"Try to help it! Try to try and help it! Say a word that you will perhaps help it by and bye." Then there came a dark frown upon her brow -- not, indeed, from anger, but from a feeling that so terrible a task should be thrown upon her. "I know you think that I am common."
"I have never said a word, Tom, but that I could not love you." "But I am true -- true as the sun. Would I come again after all if it were not that I cannot help coming? You have heard that I have been -- been misbehaving myself?"
"I have not thought about that."
"It has been so because I have been so wretched. Ayala, you have made me so unhappy. Ayala, you can make me the happiest man there is in London this day. I seem to want nothing else. As for drink, or clubs, or billiards, and all that, they are nothing to me -- unless when I try to forget that you are so -- so unkind to me!"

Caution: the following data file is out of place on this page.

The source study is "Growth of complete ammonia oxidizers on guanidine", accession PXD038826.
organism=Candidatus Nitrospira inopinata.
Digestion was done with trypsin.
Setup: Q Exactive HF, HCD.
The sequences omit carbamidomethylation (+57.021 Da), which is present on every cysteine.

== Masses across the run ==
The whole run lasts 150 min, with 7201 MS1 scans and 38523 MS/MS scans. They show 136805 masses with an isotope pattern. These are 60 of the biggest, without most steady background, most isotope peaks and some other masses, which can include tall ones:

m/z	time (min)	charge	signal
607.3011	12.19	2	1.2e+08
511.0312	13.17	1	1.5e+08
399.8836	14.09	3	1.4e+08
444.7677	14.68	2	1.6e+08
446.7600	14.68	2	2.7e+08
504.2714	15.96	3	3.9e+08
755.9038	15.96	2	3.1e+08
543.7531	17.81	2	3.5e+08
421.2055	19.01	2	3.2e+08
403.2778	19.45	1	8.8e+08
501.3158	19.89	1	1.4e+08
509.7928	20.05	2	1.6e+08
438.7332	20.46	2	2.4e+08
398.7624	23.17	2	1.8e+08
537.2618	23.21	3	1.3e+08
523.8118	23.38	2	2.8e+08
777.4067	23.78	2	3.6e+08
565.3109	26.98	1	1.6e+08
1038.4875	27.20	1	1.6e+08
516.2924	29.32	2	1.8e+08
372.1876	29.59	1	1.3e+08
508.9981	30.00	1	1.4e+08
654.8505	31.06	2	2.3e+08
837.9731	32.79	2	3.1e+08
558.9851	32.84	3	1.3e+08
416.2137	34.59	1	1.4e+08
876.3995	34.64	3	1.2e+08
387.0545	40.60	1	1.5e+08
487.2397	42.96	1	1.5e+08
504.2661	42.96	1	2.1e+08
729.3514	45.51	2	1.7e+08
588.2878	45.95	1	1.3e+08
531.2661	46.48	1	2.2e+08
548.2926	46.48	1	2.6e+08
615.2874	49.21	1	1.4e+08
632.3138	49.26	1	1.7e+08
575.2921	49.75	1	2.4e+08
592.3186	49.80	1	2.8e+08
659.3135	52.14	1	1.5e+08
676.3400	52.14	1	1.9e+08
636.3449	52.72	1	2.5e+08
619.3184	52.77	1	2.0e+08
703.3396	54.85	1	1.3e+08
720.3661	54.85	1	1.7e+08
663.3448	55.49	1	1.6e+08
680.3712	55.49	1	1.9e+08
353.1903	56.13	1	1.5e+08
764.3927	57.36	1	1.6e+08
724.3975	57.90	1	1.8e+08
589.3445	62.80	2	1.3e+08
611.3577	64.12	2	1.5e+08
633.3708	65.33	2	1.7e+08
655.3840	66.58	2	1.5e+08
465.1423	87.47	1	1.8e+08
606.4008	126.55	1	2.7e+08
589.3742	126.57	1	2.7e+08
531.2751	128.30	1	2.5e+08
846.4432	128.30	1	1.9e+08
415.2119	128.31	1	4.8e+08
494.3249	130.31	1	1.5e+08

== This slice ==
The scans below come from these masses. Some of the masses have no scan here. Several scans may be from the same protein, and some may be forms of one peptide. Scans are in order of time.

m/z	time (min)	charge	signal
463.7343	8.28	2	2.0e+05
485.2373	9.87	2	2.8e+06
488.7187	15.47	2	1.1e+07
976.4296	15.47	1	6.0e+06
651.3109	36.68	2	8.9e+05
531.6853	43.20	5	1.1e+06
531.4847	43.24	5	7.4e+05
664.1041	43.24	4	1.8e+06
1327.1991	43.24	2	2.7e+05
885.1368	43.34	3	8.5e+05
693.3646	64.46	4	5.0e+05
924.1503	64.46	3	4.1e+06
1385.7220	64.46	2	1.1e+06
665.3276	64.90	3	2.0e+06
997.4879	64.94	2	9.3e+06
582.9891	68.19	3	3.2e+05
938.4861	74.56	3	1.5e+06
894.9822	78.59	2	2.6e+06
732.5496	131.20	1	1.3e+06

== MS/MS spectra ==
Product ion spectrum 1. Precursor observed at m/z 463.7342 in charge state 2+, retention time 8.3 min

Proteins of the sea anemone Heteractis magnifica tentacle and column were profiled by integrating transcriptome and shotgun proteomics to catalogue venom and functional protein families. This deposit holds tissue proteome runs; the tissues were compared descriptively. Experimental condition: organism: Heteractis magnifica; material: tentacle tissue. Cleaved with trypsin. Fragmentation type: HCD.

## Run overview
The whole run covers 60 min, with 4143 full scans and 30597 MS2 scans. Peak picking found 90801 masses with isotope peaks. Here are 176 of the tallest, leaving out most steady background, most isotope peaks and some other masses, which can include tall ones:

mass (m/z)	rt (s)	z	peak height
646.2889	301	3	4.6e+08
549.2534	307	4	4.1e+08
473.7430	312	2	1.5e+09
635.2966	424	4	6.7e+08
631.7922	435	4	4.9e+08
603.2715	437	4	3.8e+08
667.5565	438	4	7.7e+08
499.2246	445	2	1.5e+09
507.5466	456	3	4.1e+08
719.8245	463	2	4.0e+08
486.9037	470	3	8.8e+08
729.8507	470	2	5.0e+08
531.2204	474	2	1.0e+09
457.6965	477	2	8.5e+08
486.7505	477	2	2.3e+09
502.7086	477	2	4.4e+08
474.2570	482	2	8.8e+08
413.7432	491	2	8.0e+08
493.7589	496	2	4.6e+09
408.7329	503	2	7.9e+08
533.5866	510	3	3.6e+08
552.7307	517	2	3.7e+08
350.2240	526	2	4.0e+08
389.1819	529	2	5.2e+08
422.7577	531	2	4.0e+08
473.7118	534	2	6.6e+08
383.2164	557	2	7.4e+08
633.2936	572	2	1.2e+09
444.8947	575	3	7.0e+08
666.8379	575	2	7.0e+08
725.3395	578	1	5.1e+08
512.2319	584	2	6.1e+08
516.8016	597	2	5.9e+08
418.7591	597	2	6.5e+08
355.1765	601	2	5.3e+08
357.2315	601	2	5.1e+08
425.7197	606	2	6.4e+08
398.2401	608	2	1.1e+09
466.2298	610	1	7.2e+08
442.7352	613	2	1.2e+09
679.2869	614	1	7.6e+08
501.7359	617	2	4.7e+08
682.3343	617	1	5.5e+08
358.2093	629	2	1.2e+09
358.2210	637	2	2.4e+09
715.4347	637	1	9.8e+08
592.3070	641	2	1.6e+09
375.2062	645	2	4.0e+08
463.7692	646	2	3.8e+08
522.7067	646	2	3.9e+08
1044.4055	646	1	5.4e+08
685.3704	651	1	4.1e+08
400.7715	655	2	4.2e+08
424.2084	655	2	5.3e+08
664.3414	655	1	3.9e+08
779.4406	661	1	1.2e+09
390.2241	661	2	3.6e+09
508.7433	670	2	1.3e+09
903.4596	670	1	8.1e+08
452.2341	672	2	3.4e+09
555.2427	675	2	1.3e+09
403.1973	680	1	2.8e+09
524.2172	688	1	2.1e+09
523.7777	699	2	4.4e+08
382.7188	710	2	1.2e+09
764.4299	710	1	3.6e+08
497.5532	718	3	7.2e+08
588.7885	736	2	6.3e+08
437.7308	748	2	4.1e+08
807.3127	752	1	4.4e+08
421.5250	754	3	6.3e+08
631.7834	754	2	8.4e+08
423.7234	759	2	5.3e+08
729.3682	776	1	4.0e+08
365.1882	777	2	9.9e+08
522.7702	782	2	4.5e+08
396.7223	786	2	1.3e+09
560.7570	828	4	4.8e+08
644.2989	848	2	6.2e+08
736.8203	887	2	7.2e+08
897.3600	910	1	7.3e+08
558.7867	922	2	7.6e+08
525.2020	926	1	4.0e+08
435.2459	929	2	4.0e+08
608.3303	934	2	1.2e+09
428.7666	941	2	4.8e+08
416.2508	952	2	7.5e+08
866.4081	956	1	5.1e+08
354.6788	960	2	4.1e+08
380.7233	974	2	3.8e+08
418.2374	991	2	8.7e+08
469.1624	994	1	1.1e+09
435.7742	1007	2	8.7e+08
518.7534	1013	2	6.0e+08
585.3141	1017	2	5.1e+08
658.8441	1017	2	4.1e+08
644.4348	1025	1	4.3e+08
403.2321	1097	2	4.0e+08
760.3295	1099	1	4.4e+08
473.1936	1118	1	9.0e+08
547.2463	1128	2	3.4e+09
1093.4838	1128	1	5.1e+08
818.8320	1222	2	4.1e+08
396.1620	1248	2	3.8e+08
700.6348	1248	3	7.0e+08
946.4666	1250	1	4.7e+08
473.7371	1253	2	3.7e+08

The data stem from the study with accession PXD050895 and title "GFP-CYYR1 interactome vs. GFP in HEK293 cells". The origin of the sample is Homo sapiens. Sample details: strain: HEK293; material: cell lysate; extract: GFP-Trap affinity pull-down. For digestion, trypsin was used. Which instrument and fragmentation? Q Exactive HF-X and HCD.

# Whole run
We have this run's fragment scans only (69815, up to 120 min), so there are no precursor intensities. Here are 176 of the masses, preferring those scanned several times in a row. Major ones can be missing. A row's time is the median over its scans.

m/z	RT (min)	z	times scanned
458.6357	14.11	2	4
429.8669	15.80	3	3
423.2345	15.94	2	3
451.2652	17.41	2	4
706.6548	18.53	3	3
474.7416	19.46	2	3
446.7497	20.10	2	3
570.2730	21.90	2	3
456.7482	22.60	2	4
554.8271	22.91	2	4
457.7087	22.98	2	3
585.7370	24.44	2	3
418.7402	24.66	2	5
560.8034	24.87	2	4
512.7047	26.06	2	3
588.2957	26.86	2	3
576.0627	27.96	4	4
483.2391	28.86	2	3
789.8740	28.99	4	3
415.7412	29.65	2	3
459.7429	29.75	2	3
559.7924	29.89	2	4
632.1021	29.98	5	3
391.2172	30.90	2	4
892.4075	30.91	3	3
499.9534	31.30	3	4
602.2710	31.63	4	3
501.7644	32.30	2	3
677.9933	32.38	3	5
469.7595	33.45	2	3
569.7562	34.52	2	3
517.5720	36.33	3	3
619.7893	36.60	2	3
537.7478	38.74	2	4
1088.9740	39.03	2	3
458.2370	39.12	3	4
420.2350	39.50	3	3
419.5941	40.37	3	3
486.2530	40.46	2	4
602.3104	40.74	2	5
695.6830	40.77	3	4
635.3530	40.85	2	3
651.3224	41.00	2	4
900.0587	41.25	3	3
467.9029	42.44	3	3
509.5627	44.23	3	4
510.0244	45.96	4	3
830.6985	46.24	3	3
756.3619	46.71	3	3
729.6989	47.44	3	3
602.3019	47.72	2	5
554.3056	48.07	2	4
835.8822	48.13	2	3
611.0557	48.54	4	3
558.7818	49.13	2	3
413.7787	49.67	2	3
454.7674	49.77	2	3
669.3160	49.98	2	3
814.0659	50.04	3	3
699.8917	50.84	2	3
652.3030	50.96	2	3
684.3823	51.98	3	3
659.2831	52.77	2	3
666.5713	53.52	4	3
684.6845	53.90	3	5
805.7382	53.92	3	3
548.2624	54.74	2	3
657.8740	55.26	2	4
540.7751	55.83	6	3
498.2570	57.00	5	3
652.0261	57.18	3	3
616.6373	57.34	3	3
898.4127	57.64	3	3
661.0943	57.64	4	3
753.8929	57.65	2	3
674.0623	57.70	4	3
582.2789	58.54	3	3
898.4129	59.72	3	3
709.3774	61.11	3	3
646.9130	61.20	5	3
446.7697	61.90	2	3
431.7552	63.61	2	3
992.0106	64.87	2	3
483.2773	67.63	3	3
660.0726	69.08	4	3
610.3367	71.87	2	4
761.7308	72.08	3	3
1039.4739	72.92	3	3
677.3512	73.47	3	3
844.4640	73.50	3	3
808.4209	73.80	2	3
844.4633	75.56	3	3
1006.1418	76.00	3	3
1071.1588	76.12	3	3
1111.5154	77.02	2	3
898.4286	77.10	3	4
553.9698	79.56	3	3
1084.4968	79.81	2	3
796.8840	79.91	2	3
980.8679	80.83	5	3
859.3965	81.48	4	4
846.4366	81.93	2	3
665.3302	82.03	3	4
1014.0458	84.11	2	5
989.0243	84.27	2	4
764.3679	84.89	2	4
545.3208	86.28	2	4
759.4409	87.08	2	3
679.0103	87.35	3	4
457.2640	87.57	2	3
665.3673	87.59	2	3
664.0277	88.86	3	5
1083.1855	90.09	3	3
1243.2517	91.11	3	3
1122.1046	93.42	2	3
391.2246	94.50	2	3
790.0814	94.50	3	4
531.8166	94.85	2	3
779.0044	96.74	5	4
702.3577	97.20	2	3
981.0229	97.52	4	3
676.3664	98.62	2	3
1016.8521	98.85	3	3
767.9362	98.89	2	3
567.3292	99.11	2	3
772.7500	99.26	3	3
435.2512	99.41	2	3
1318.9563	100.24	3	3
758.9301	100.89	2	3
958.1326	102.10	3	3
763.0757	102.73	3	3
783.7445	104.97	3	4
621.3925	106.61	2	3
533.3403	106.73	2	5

"It is not unkind, not to do as you ask me."
"To do as I ask you -- that would be kind. Oh, Ayala, cannot you be kind to me?" She shook her head, still standing in the place which she had occupied from the beginning. "May I come again? Will you give me three months, and then think of it? If you would only say that, I would go back to my work and never leave it." But she still shook her head. "Must I never hope?" "Not for that, Tom. How can I help it?"
"No. How can I help it? One does not fall in love by trying -- nor by trying prevent it."
"By degrees you might love me -- a little." She had said all that she knew how to say, and again shook her head. "It is that accursed Colonel," he exclaimed, forgetting himself as he thought of his rival.